10 Ways to Reverse Diabetes

  • 8 Jan 2018
  • Reading time 12 mins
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Diabetes type-2, the main type, is the direct result of eating a high GL (glycemic load) diet.

The more often your blood sugar level goes high the more insulin you make to dump the excess blood sugar into storage as fat. If you are doing this day in, day out the body becomes insensitive to insulin so you get more blood sugar spikes and then troughs as the excess is dumped in the liver and turned into fat, stored around your middle.

The single best test for determining your diabetes risk is called glycosylated haemoglobin (or HBA1c in a medical check up). It measures what percentage of your blood cells have become sugar damaged. This is how sugar damages, for example the kidneys and the arteries, producing ‘advanced glycation end-products’ or AGEs for short. Sugar ages you. If you score above 7% you are going to get diabetes if you haven’t been diagnosed already, if you score above 6 you are in the pipeline. Ideally, you want to be below 5.5.

Eating a low GL diet is both the best way to control and reverse ‘type 2’ diabetes, lose weight and lower glycosylated haemoglobin. It also helps reduce insulin need in type-1 diabetes. The GL of your diet is also the best predictor of diabetes risk – better than just your sugar and carb intake.

Here’s ten simple ways to lower the GL of your diet

1. COMBINE PROTEIN WITH CARBS

Protein takes longer to digest than carbohydrates. So when you eat fruit, potatoes, rice, bread or pasta also have something with protein in it – nuts, seeds, beans, lentils, fish, eggs or meat. For example, have scrambled eggs, instead of jam, on toast; some almonds with an apple; fish, beans or lentils with rice; meat with potatoes. Just doing this can halve the GL of your meal. Aim for roughly equal proportions.

2. GET YOUR OATS

Oats, or specifically oat fibre or bran, contains a powerful anti-diabetes nutrient called beta-glucans. Diabetic patients given oatmeal or oat-bran rich foods experience much lower rises in blood sugar. In fact, 10 per cent of your diet as beta-glucans can halve the blood sugar peak of a meal. Practically, that means eating half oat flakes, cold or hot as porridge, with a low-GL fruit such as berries, pears or apples and snacking on rough oat cakes (which has the most beta-glucans). With over 1,000 studies on beta-glucans, the evidence really is overwhelming. If you eat cold oatflakes like you would cornflakes, or make porridge then eat it cold, you vastly increase the oat fibre effect.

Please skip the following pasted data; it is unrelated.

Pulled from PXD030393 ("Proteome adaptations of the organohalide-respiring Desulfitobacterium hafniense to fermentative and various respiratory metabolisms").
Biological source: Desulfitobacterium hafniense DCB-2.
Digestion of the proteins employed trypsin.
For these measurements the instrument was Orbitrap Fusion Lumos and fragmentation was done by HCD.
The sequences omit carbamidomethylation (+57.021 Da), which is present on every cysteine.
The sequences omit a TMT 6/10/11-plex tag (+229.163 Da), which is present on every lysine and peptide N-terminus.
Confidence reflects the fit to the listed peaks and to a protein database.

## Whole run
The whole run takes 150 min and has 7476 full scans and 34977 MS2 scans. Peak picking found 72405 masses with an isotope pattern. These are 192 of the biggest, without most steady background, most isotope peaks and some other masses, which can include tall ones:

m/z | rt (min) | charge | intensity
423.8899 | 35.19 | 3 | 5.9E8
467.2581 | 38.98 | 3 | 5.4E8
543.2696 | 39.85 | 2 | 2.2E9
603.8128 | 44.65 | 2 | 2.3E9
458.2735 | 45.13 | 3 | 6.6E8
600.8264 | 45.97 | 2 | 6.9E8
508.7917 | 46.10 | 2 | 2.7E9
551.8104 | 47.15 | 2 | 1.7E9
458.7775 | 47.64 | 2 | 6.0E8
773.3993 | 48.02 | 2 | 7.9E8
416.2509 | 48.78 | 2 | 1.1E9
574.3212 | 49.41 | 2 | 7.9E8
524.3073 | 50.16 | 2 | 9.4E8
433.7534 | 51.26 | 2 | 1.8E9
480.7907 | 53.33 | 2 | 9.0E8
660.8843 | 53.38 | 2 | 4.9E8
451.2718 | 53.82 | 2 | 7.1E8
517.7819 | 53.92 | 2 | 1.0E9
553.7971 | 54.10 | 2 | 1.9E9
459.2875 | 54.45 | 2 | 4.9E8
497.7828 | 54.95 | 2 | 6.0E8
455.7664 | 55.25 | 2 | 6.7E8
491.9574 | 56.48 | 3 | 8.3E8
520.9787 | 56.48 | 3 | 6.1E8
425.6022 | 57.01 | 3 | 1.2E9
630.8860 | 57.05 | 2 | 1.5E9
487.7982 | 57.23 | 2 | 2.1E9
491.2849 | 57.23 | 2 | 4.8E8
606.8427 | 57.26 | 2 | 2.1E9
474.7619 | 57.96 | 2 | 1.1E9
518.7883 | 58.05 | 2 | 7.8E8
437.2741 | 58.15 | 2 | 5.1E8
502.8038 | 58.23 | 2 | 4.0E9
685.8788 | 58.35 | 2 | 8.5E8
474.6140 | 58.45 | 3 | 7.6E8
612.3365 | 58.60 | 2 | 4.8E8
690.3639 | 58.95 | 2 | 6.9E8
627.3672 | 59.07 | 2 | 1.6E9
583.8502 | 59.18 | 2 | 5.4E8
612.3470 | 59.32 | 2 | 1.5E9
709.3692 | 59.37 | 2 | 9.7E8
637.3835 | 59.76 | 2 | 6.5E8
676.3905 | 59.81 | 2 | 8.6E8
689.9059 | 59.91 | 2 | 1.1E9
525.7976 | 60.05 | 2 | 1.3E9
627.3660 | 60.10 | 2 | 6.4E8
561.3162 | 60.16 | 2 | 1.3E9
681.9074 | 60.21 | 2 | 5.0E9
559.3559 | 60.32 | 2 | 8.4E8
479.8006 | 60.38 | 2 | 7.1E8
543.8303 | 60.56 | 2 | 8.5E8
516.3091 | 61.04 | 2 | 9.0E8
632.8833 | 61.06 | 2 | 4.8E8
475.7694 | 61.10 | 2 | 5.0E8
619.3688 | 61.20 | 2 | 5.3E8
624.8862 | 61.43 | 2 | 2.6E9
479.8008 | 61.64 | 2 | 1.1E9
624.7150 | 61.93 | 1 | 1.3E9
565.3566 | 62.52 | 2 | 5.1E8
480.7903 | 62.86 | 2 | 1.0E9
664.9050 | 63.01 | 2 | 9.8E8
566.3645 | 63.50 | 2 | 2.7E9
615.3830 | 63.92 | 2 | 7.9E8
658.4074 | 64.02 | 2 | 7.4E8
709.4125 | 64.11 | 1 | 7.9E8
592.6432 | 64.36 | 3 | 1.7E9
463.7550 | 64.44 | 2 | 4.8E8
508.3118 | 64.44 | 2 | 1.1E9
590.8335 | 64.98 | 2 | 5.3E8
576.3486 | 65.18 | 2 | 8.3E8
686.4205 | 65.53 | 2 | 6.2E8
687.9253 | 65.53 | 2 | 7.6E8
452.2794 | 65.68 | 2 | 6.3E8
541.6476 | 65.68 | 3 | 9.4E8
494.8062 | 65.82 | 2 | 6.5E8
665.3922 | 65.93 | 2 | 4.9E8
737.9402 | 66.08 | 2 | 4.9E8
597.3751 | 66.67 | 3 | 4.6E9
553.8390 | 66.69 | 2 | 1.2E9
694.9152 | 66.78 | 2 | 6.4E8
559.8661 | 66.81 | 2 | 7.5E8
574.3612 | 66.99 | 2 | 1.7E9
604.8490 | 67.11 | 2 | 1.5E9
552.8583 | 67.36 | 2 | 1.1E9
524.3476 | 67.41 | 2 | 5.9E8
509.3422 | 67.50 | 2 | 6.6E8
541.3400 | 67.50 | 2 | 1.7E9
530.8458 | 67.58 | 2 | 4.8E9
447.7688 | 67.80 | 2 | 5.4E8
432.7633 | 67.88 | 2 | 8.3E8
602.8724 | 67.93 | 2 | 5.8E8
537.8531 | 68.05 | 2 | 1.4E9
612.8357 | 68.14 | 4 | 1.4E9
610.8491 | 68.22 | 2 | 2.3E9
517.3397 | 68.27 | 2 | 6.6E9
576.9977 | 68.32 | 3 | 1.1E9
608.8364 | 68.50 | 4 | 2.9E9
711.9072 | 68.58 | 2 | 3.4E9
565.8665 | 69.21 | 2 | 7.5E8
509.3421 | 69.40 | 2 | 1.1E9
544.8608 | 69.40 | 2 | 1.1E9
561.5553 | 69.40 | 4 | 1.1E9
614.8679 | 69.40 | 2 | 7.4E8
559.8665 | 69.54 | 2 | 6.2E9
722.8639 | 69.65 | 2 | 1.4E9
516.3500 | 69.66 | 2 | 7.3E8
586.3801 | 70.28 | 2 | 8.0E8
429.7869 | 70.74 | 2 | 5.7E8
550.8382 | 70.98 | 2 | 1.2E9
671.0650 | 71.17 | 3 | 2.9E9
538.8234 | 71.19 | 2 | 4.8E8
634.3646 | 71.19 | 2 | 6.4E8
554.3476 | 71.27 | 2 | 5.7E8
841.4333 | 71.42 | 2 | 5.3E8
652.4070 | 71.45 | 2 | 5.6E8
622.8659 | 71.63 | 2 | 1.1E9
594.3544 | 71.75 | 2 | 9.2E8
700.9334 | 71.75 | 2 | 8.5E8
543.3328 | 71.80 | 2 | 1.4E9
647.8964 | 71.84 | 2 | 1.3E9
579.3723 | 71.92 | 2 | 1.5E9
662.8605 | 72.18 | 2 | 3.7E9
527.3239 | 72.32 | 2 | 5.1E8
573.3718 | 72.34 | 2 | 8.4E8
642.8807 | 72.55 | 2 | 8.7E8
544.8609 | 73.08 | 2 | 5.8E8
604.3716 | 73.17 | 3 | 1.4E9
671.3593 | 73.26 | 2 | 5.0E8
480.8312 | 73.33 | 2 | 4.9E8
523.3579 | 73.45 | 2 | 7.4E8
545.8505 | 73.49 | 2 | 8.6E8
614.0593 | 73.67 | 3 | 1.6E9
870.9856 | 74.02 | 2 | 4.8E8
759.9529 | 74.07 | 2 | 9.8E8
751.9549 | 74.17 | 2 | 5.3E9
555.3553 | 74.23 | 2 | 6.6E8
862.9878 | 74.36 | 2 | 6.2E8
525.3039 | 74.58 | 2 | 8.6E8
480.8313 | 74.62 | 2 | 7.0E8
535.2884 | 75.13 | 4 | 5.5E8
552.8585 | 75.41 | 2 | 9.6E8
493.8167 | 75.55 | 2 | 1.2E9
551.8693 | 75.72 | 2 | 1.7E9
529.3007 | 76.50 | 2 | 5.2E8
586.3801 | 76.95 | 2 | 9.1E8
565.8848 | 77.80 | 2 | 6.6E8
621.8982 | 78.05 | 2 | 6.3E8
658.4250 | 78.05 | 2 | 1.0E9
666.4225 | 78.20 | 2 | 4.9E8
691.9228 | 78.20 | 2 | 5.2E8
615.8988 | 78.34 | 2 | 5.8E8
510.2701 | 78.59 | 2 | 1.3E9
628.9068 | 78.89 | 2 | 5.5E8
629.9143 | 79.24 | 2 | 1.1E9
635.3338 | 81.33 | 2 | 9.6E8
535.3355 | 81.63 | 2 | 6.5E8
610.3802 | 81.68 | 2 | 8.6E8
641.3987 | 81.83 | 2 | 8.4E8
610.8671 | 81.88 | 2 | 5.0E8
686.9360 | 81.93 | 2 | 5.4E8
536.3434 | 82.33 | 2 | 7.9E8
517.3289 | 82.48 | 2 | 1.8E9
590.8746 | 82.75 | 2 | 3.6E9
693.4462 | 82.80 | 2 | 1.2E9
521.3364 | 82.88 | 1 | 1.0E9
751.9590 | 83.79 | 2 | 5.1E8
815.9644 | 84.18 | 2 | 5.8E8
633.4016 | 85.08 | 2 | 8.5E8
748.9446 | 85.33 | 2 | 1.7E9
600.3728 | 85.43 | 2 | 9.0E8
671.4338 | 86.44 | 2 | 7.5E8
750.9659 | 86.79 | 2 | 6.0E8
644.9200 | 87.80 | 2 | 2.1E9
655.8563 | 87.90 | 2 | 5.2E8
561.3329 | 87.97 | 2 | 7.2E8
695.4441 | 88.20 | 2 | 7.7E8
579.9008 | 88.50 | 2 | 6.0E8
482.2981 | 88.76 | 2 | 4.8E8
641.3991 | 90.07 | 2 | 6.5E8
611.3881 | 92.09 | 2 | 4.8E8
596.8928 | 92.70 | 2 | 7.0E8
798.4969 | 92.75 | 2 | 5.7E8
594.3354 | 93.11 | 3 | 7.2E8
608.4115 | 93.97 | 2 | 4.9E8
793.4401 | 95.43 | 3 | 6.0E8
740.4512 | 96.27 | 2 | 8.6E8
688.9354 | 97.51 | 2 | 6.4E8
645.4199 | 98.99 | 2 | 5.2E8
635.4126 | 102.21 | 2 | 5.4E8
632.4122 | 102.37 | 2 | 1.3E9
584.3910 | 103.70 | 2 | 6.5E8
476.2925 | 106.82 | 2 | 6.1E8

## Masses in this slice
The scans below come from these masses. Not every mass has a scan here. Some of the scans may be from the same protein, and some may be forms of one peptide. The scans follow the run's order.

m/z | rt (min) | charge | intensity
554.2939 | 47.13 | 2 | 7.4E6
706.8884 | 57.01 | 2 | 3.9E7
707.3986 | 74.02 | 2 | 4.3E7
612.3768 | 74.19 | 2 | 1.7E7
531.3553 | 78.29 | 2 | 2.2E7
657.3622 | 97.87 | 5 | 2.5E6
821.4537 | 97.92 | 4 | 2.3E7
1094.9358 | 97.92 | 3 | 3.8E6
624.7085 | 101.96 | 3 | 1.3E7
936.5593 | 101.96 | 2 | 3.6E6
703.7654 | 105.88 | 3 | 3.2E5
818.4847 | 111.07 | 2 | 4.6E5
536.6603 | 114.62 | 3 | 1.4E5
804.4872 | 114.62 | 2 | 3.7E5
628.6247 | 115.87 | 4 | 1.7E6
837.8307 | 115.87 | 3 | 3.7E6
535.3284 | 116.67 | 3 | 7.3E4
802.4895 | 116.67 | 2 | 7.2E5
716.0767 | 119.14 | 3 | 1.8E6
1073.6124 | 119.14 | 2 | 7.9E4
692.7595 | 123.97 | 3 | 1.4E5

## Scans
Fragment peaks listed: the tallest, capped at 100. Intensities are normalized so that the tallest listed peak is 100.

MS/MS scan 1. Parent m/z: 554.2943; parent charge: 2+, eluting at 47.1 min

3. A SPOONFUL OF CINNAMON

Cinnamon also helps. The issue is you need a teaspoon a day, or at least half a teaspoon, for a measurable effect on your blood sugar. The active ingredient in cinnamon is called MCHP. Extracts of cinnamon that concentrate MCHP, called Cinnulin®, taken together with chromium works best. Look for supplements that contain both chromium and Cinnulin, as well as adding cinnamon into cereal, smoothies, soups and hot drinks.

4. SUPPLEMENT CHROMIUM

Supplementing the essential mineral chromium is a no brainer if you’ve got diabetes, and not a bad idea if you haven’t. Chromium is required for the insulin receptor to work and helps to reverse insulin resistance. It is cheap and safe. Diabetics need 600mcg a day. Most supplements provide 200mcg. A review of over 40 randomised controlled studies in the journal Diabetes Care concludes that “Among participants with type 2 diabetes, chromium supplementation improved glycosylatedhaemoglobin levels and fasting glucose. Chromium supplementation significantly improved glycemia among patients with diabetes.[1]

check your metabolism

5. CHOOSE RYE, BARLEY AND KAMUT INSTEAD OF WHEAT

Wholegrains have a lower GL than the refined white stuff. Wholegrain rye is best, especially sourdough rye bread and the slow-cooked German-style breads called pumpernickel, sonnenbrot or volkenbrot, all readily available in supermarkets. Whole pearl barley boils like rice and has a very low GL and a delicious nutty taste and chewy texture for soups and ‘risottos’. There is an ancient form of wheat called Kamut® khorosan. In studies it spectacularly improves insulin resistance and lowers blood sugar. It also tastes delicious. Asda has a pre-cooked whole Kamut grain and my favourite is Sgambarro’s Kamut whole wheat pasta. You can also buy kamut flour for baking your own bread.

6. SUPPLEMENT SUPER-FIBRES

Another way to lower the glycemic load of a meal, and thus stabilise blood sugar, is to consume a super-soluble fibre called glucomannan. Having 3-5grams (a teaspoon or three capsules) before a meal helps even out blood sugar response. But you must have it with a large glass of water before a meal because it absorbs the water, thus bulking up what’s in your stomach and making you feel full. Together with a calorie controlled diet supplementing glucomannan fibre helps you lose weight. It is available as PGX and Carboslow online and in health food shops.

7. GO NUTS, SEEDS, BEANS AND LENTILS

Sprinkling chia seeds on your cereal, or eating almonds with an apple all help to lower the GL of a meal or snack. Pulses, the food group that includes beans, lentils and chickpeas, is a staple in countries with low diabetes incidence, but we just don’t eat enough of these highly nutritious foods. Try the seed-like quinoa instead of rice. It was the staple grain of the Incas. It takes 14 minutes to boil, is very high in protein and low GL and absorbs the flavour of sauces.

Pulses are all ......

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